Four User Experience Metrics Every Successful Company Should Track
We engineers love measuring stuff. Whether it helps us solve an immediate problem, gets us ready for a bad day or just because most of us are information junkies, we love keeping track of metrics. The spectrum of what can be measured is very wide. It can include data from every part of our system: from technical metrics such as disk space or RPM, through UI metrics like page load times, to business KPIs such as revenue, conversion rates and so on. When choosing which metrics to collect, we usually start with the obvious ones: those that reflect the current state of the system (e.g., CPU, memory and load). There are quite a few articles and blog posts about these metrics, so I’m not going to discuss that here. Rather, I would like to focus on metrics that reflect the user experience.
Here are the four metrics that we at BigPanda see as the most important in this category:
Latency is defined as the time between stimulation and response. For example, latency is the time passed between sending a packet from one network endpoint to another. BigPanda delivers aggregated alerts from the customer’s monitoring solution to the BigPanda web UI. To make sure that we display those alerts as quickly as possible, we measure the time it takes for an alert to be displayed, starting with the moment it arrives into our backend services, and up until it is published to the UI. If this metric crosses a predefined threshold we trigger an alert. By monitoring this metric we kill two birds with one stone: great user experience due to incidents appearing on screen almost immediately, and insight into performance issues and overall system health.
Error rate is defined as the percentage of errors out of the total number of transactions during some period of time. This metric has a significant role in understanding how our system behaves, especially during peak times or after application deployments. Measuring error rates can provide early indication of our system stability. Imagine yourself deploying something to production, assuming that you don’t measure error rate, how would you know if you’re having a serious problem? In the best case scenario users will open a ticket (if you’re lucky), but in most cases, days will pass before you know you have a problem, and at that point you’re light years away from the root cause. System instability might cause your customers to perceive the service as having poor quality, which is certainly something you want to avoid.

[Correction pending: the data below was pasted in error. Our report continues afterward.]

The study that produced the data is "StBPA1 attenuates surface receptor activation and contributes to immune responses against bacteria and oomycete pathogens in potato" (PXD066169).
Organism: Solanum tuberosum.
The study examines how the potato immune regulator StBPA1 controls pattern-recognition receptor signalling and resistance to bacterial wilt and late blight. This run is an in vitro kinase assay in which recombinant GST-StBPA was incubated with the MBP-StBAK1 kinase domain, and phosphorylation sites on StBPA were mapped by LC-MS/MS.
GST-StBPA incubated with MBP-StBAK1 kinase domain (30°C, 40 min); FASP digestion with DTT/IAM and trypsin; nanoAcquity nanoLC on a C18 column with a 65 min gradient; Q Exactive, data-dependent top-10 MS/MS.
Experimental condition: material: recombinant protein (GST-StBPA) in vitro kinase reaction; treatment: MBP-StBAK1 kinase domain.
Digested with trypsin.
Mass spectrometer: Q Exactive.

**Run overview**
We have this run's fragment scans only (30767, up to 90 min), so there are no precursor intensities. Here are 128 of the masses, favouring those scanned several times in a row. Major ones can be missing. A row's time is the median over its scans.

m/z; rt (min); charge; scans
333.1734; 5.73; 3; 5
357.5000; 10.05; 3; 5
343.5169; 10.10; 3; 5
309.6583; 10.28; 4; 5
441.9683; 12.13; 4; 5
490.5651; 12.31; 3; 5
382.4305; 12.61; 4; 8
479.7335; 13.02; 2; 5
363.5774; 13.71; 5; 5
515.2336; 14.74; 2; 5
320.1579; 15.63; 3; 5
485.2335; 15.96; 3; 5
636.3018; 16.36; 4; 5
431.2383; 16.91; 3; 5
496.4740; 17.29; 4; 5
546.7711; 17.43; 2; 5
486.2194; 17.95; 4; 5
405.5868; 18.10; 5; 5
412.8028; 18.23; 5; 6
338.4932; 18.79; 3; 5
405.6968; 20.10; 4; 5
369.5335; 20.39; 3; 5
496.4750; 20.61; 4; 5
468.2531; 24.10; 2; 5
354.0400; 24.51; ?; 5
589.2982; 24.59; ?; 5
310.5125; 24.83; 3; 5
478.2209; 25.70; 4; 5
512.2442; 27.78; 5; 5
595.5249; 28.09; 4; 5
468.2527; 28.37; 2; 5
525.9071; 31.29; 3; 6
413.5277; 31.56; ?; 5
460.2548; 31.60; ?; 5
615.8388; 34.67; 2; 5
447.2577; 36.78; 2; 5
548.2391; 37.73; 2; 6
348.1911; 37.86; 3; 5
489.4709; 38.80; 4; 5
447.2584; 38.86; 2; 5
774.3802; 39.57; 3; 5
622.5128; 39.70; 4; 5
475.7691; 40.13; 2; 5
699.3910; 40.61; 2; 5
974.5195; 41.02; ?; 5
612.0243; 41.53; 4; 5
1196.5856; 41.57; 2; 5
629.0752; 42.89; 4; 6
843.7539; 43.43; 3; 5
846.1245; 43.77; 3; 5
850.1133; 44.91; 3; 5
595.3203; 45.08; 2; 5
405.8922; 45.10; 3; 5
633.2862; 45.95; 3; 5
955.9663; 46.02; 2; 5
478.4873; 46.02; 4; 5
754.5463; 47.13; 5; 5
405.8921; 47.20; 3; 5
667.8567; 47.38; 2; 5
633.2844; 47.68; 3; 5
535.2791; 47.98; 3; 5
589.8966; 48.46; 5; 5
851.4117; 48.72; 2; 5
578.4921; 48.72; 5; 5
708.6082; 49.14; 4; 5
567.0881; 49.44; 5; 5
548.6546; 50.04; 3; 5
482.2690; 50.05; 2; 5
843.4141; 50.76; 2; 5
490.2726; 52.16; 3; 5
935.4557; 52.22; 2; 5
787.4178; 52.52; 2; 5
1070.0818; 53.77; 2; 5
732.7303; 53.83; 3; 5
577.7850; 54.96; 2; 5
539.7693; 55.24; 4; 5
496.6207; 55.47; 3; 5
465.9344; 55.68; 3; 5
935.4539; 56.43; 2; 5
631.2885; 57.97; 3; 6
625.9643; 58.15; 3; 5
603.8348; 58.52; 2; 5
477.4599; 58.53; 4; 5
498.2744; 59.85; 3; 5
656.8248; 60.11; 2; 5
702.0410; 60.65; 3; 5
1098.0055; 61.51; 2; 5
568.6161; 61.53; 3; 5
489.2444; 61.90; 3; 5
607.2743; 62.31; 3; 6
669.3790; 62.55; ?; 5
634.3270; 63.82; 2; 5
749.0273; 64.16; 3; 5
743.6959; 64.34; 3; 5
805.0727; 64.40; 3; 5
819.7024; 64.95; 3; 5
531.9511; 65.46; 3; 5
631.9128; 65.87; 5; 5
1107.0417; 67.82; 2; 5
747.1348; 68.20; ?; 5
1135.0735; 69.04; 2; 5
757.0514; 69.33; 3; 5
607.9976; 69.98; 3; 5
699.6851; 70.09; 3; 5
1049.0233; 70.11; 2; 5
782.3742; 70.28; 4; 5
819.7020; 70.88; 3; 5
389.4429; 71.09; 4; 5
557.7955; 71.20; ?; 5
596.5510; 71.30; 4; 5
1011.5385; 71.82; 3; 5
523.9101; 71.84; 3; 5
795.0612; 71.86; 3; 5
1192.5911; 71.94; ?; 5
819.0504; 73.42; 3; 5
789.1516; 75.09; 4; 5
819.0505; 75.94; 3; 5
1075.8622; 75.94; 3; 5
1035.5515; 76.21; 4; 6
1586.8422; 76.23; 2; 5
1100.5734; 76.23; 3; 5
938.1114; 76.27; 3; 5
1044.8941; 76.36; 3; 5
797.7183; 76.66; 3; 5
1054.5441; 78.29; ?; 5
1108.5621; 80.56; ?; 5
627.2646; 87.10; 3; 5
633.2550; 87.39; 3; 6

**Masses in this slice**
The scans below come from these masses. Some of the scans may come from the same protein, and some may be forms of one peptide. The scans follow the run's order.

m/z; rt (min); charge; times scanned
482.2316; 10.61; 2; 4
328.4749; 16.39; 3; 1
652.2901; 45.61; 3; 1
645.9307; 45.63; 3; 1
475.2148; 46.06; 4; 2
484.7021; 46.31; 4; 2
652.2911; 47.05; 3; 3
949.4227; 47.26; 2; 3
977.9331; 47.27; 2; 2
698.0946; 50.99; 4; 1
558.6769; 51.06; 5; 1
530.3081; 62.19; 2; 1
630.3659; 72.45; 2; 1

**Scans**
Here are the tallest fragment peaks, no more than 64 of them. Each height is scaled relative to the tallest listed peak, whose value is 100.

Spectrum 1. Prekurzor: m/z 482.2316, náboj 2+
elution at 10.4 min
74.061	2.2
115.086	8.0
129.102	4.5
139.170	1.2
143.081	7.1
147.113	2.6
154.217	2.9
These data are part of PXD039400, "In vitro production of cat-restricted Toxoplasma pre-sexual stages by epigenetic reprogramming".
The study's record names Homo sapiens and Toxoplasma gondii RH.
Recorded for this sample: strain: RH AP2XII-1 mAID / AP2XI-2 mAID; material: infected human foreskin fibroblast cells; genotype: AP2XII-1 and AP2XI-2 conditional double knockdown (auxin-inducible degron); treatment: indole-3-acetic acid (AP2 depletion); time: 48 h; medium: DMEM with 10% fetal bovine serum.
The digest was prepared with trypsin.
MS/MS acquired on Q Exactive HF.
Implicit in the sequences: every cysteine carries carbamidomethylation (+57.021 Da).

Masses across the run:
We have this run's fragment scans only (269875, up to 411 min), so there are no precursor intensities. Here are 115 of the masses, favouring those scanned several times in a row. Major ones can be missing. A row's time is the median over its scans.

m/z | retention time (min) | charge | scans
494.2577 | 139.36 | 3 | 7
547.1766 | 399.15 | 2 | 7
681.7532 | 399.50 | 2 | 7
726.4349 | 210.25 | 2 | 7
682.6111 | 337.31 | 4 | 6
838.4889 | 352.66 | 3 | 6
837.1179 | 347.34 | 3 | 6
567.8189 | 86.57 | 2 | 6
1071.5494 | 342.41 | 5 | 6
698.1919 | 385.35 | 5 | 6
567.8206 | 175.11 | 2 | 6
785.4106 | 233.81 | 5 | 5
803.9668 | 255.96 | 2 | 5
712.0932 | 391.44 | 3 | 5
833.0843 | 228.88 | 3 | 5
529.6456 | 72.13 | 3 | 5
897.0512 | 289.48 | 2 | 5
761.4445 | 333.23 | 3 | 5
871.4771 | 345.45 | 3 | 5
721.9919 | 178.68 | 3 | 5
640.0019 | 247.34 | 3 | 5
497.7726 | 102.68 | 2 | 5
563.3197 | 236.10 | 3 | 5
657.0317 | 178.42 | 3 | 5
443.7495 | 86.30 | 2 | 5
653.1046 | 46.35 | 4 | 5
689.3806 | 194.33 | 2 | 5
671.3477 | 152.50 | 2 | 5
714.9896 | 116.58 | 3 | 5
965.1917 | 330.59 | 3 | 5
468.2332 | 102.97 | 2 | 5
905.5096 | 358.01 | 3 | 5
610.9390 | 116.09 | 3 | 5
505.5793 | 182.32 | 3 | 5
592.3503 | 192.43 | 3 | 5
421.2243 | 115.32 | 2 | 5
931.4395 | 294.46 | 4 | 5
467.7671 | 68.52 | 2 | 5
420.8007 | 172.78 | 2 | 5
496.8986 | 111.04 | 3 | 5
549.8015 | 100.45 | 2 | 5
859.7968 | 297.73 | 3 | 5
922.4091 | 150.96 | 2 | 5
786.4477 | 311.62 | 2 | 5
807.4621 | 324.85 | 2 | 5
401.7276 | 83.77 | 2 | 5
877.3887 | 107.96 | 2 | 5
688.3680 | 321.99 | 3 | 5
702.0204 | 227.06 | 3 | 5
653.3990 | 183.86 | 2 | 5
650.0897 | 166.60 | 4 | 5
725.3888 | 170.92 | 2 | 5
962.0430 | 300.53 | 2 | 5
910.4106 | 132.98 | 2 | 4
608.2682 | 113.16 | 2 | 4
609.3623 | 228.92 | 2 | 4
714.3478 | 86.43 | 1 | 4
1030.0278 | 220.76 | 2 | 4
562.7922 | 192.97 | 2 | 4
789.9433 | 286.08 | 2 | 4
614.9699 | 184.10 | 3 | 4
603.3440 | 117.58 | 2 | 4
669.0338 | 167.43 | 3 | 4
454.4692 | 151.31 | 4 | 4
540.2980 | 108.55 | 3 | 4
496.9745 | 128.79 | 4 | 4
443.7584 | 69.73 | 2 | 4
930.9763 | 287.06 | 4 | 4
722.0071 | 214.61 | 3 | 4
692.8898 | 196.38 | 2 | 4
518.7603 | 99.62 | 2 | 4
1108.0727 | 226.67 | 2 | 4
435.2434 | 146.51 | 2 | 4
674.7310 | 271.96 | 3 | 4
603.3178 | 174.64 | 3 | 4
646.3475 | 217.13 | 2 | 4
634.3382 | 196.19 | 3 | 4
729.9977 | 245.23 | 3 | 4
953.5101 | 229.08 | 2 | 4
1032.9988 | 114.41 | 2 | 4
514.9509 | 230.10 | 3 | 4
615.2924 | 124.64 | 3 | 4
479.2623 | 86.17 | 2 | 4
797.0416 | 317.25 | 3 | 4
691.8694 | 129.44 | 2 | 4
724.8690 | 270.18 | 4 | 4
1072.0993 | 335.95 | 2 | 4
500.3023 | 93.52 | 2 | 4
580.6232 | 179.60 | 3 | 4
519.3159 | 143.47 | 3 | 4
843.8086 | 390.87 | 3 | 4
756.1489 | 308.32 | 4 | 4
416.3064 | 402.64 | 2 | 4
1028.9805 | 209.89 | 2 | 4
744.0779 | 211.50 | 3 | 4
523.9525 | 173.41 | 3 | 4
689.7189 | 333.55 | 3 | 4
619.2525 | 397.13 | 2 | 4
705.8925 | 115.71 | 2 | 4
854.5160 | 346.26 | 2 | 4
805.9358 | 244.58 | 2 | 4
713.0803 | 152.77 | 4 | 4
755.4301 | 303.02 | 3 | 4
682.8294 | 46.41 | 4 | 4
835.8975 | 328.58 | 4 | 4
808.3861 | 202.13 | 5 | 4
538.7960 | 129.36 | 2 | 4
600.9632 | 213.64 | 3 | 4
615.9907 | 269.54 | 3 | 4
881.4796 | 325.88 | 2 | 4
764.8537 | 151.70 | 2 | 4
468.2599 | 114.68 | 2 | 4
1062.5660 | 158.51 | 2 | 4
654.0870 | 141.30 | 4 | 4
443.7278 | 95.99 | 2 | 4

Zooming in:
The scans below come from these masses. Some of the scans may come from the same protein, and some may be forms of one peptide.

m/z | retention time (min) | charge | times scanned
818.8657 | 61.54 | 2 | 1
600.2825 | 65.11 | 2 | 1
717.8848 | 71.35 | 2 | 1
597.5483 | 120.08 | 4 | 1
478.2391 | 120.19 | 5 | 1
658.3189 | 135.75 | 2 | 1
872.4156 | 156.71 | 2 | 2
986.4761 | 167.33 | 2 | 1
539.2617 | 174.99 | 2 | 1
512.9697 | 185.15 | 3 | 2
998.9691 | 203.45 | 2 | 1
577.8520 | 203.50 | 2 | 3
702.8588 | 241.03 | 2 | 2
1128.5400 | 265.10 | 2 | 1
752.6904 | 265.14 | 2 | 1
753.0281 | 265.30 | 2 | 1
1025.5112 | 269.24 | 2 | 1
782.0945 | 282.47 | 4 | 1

Problems Counter for External Dependencies
The two metrics we discussed so far are technical in nature. That’s not necessarily bad, but sometimes business KPIs are a better indication of the health and quality of your service. Business KPIs are usually coupled to the semantics of your offering and collecting them is crucial for understanding the behavior of major features in your product. BigPanda integrates with other monitoring systems, so naturally it is very important for us that integrations go smoothly. Imagine a scenario where a certain monitoring system changes its data format unexpectedly: it’s our job to detect this as quickly as possible and adapt to the change. For this purpose we count integration errors and trigger an alert when a certain integration fails for enough customers. This way we ensure that our commitment for a reliable and stable integration is truly upheld.
UI Speed and Responsiveness
You build a kickass application, with a robust backend that works like “magic”, but your users are still having a bad experience every time they interact with your system: ״It’s just too damn slow!״ If you’re not measuring your end users’ experience, you have no sense of their actual experience with the product, and eventually you’ll lose customers without even knowing why. By measuring page load time, render time and so on, you can ensure that your users’ experience is top notch.
Metric collection is crucial if you want to understand your system and product better. The metrics above might be perceived as less urgent, but they sure are important. It makes sense that you would want to know whether your service is up and running, but it’s not worth much if your customers are unhappy. Collect metrics which will help you ensure your user gets the best experience. After all, a satisfied customer is the best business strategy of all.